Zinc: The Gatekeeper Of Immune Function

Zinc: The Gatekeeper Of Immune Function

The widespread effects of zinc

Zinc is an essential mineral necessary for many human bodily functions, and its widespread effects reach all organs and cell types. You may have heard about it in the context of metals or skincare products, but one of its most important roles is in helping our bodies fend off those pesky pathogens.

But here’s the kicker: our bodies don’t naturally produce zinc, so we have to get it from our diet or through supplementation. While zinc can be found in foods like red meat, poultry, fish, and certain vegetables, let’s face it—sometimes getting enough zinc from our meals alone can be a challenge. This risk increases even more with certain lifestyle factors and diseases. That’s why taking a multivitamin that includes zinc to fill any dietary gaps is a good idea for those looking to improve their overall wellness.

The interrelation of zinc and immunity

Since scientists discovered zinc deficiency in the ‘60s, the relationship between zinc and immunity has been widely studied.

Overall, zinc is essential in the proper function of both innate immunity, our body’s first line of defense against pathogens, and adaptive immunity, our body’s ability to identify and target a specific pathogen. Specifically, it’s crucial in the normal development of various types of white blood cells, which help our bodies fight infection and disease.

Furthermore, zinc plays a significant role in wound healing in several ways, including reducing inflammation, supporting immune defenses, and regulating processes associated with tissue repair. This means oral zinc supplementation or topical ointments containing zinc can help patients with post-surgical wounds or skin ulcers.

A 2017 meta-analysis shows that zinc supplementation can even reduce the length of the common cold by up to 33%! So, if you’re looking to give your immune system a little extra love this cold and flu season, consider adding a zinc supplement to your daily routine.

Zinc fights oxidative stress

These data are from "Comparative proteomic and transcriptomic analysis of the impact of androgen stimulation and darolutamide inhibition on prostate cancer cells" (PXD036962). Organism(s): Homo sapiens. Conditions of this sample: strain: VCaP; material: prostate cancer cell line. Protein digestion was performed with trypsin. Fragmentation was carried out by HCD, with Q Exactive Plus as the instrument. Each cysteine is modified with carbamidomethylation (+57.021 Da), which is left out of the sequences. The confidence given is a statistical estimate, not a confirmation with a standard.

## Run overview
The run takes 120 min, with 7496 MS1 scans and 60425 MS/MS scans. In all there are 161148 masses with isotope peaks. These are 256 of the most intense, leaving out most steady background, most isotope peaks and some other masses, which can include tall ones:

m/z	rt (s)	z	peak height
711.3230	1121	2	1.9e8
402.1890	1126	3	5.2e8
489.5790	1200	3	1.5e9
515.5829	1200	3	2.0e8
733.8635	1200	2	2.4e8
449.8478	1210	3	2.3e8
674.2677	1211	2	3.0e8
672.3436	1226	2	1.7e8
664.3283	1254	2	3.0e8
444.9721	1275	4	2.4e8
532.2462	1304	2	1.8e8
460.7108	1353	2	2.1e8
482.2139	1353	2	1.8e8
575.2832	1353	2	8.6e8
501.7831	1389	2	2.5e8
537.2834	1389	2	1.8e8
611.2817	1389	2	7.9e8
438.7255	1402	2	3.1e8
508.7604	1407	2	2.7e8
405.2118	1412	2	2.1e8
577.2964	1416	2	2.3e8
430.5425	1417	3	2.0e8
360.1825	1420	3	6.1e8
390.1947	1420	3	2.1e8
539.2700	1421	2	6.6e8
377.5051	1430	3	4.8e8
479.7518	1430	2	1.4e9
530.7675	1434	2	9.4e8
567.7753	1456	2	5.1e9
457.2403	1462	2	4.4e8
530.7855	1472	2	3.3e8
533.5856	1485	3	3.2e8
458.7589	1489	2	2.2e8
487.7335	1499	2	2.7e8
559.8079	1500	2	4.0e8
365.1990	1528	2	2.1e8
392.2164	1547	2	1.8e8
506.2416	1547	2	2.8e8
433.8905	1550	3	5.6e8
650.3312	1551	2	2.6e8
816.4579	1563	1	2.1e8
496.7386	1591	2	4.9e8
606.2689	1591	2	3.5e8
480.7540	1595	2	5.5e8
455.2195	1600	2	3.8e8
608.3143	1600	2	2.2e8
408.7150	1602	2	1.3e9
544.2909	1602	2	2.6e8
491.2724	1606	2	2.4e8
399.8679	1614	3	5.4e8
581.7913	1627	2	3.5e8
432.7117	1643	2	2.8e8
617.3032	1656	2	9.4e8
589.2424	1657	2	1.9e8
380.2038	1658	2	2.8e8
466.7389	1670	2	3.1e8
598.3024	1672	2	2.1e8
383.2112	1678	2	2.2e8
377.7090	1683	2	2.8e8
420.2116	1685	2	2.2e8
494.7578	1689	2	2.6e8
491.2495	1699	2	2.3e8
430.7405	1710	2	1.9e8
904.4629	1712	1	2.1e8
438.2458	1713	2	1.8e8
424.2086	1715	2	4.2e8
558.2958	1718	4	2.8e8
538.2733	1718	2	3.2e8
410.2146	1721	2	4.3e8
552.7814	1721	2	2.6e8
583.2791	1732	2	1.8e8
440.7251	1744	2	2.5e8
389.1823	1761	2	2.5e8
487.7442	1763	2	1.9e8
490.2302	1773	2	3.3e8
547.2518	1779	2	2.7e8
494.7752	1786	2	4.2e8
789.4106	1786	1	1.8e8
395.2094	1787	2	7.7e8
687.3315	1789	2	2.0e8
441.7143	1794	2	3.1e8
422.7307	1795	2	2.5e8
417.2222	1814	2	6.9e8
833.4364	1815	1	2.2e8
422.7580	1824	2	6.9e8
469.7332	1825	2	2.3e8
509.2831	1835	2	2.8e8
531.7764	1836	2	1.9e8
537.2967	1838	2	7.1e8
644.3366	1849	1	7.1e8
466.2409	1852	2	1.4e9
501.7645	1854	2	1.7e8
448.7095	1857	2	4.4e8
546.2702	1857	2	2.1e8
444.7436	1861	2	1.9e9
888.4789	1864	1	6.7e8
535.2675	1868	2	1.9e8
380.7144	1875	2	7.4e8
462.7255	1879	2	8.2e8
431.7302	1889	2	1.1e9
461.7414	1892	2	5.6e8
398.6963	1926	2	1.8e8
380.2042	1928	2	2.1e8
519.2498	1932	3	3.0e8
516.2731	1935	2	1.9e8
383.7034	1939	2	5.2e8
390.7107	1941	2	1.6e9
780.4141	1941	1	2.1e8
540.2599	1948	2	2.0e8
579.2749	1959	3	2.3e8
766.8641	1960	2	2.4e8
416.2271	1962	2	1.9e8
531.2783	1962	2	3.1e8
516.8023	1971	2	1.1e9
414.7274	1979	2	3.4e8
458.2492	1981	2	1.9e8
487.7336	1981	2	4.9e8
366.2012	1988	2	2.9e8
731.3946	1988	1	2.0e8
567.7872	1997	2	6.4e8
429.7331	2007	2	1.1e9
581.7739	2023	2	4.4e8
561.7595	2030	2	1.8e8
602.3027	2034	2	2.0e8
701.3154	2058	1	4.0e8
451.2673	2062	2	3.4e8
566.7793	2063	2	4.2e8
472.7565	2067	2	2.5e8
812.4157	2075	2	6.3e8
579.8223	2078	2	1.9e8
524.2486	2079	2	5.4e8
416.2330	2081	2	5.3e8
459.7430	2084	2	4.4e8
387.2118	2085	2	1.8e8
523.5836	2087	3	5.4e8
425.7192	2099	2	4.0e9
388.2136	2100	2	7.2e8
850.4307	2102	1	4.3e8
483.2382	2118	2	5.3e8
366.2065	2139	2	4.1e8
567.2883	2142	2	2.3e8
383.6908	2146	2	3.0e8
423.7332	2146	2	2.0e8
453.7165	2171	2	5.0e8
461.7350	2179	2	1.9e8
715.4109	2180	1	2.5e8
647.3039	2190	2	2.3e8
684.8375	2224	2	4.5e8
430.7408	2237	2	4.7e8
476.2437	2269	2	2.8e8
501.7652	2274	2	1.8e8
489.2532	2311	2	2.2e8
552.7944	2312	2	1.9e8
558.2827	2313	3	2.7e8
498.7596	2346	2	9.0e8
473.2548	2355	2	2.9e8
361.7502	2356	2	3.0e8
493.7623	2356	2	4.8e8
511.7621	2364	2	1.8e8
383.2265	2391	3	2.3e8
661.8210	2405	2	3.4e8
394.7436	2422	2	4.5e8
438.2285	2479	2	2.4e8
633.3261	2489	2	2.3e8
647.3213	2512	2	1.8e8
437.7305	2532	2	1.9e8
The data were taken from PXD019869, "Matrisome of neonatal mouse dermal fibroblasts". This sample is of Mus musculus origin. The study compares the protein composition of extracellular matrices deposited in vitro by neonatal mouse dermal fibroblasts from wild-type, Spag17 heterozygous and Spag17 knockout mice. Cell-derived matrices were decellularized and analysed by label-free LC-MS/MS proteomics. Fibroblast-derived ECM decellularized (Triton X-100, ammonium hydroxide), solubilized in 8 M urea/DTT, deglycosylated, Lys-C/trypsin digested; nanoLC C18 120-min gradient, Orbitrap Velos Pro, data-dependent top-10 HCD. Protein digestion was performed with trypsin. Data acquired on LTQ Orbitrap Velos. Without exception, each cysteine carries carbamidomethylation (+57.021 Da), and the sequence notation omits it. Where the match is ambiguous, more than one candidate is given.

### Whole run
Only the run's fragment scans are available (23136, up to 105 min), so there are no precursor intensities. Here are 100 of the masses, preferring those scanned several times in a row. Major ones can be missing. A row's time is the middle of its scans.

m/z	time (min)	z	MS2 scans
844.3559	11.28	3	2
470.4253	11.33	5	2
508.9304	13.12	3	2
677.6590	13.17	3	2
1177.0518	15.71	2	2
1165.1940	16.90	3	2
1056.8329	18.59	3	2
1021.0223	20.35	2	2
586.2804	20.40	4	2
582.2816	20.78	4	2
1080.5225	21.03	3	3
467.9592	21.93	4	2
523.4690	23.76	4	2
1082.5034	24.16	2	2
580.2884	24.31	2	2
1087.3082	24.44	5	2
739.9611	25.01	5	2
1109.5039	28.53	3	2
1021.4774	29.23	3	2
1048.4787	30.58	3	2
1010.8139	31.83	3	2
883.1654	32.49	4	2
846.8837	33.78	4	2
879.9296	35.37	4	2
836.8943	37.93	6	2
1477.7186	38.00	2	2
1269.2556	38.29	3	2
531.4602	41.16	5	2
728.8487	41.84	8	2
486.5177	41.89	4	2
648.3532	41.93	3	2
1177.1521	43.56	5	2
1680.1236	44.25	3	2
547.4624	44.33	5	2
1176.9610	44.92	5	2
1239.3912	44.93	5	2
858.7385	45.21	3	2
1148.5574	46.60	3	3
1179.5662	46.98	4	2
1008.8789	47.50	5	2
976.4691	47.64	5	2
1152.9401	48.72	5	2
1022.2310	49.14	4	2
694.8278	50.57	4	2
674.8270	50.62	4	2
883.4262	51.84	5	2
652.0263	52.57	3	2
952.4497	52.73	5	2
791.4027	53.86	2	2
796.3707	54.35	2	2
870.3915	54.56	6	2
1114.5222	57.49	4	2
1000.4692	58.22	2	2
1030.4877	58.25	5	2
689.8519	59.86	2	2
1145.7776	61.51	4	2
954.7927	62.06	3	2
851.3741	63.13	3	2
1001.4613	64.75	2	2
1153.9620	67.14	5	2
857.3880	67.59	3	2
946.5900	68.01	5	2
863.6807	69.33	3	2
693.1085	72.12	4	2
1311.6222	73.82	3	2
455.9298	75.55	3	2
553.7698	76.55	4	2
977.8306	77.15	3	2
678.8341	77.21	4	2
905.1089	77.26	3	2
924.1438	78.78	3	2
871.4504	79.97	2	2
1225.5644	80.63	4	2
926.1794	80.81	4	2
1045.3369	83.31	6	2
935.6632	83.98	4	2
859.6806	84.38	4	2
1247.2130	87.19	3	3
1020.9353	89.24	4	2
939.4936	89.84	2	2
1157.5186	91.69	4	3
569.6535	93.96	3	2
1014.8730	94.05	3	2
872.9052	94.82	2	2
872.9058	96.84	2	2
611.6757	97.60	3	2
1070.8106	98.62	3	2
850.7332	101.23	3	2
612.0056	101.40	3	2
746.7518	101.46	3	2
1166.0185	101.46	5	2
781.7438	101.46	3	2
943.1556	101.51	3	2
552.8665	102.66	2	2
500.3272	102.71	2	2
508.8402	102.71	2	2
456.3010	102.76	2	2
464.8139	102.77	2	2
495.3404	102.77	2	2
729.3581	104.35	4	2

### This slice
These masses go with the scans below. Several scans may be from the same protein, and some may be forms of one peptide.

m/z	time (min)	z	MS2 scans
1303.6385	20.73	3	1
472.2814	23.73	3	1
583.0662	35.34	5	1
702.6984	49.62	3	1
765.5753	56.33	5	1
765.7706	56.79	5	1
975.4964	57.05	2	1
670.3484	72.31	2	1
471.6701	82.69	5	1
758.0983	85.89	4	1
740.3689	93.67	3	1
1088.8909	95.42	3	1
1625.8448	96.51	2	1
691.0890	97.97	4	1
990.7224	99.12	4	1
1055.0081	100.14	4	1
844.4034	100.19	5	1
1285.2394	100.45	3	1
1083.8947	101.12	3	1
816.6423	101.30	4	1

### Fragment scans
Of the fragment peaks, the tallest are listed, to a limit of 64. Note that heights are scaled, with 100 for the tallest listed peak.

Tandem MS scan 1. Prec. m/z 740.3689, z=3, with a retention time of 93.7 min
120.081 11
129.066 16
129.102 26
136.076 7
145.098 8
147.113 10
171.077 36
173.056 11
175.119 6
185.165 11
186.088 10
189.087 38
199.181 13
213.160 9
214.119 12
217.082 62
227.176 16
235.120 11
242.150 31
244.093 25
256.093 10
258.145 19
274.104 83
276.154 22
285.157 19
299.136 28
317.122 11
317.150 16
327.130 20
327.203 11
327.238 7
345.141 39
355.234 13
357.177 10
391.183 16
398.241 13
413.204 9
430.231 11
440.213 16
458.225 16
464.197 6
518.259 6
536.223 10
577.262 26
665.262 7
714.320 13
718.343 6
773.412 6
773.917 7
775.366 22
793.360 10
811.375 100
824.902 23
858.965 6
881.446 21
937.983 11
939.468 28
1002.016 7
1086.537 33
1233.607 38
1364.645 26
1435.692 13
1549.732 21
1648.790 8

Studies have found strong evidence that zinc reduces oxidative stress in our bodies. But what exactly does this mean? Oxidative stress reflects an imbalance in our bodies between free radicals—substances known to cause abnormal cell growth and cancer—and antioxidants. With lasting negative impacts on the body, oxidative stress causes metabolic dysfunction, damages our organs, and ultimately increases the likelihood of various diseases like cardiovascular disease, high blood pressure, cancers, and Alzheimer’s.

But how does zinc do its important immune-boosting work? A 2017 analysis reveals that zinc decreases oxidative stress by helping our bodies produce antioxidants. Those antioxidants protect our bodies against free radicals, inhibiting the growth of abnormal cells.

A study conducted on elderly subjects showed that zinc decreases the incidence of infections and oxidative stress markers in older people, highlighting the increasing importance of supplementation as we age.

Due to its remarkable antioxidant and anti-carcinogenic effects, it’s clear that zinc supplementation is beneficial for long-term health, not just in the short term for colds or wounds.

Who is at risk for zinc deficiency?

While severe zinc deficiency is more common in developing countries with lacking diets, certain lifestyle factors or diseases can also cause a deficiency in those living in developed countries. Patients with chronic infections like HCV and HIV are at particular risk. Severe zinc deficiency is often seen in people with alcohol addictions. Those with gastrointestinal diseases like Crohn’s, vegetarians and vegans, pregnant or breastfeeding individuals, and malnourished or anorexic individuals are also at risk of zinc deficiency.

Symptoms of a mild zinc deficiency include diarrhea, decreased immunity, thinning hair, impaired taste or smell, dry skin, fertility issues, and impaired wound healing.

Though rarer, a severe zinc deficiency is characterized by impaired growth and development, delayed sexual maturity, skin rashes, chronic diarrhea, impaired wound healing, and behavioral issues.

Integrating zinc supplementation

A multivitamin is a convenient way to ensure you get the right amount of zinc. The Recommended Dietary Allowance for zinc is 11 mg for adult males and 8 mg for adult females (11 mg during pregnancy).

As with any wellness tip, do further research and consult your healthcare provider for proper dosing recommendations before implementing these into your life. 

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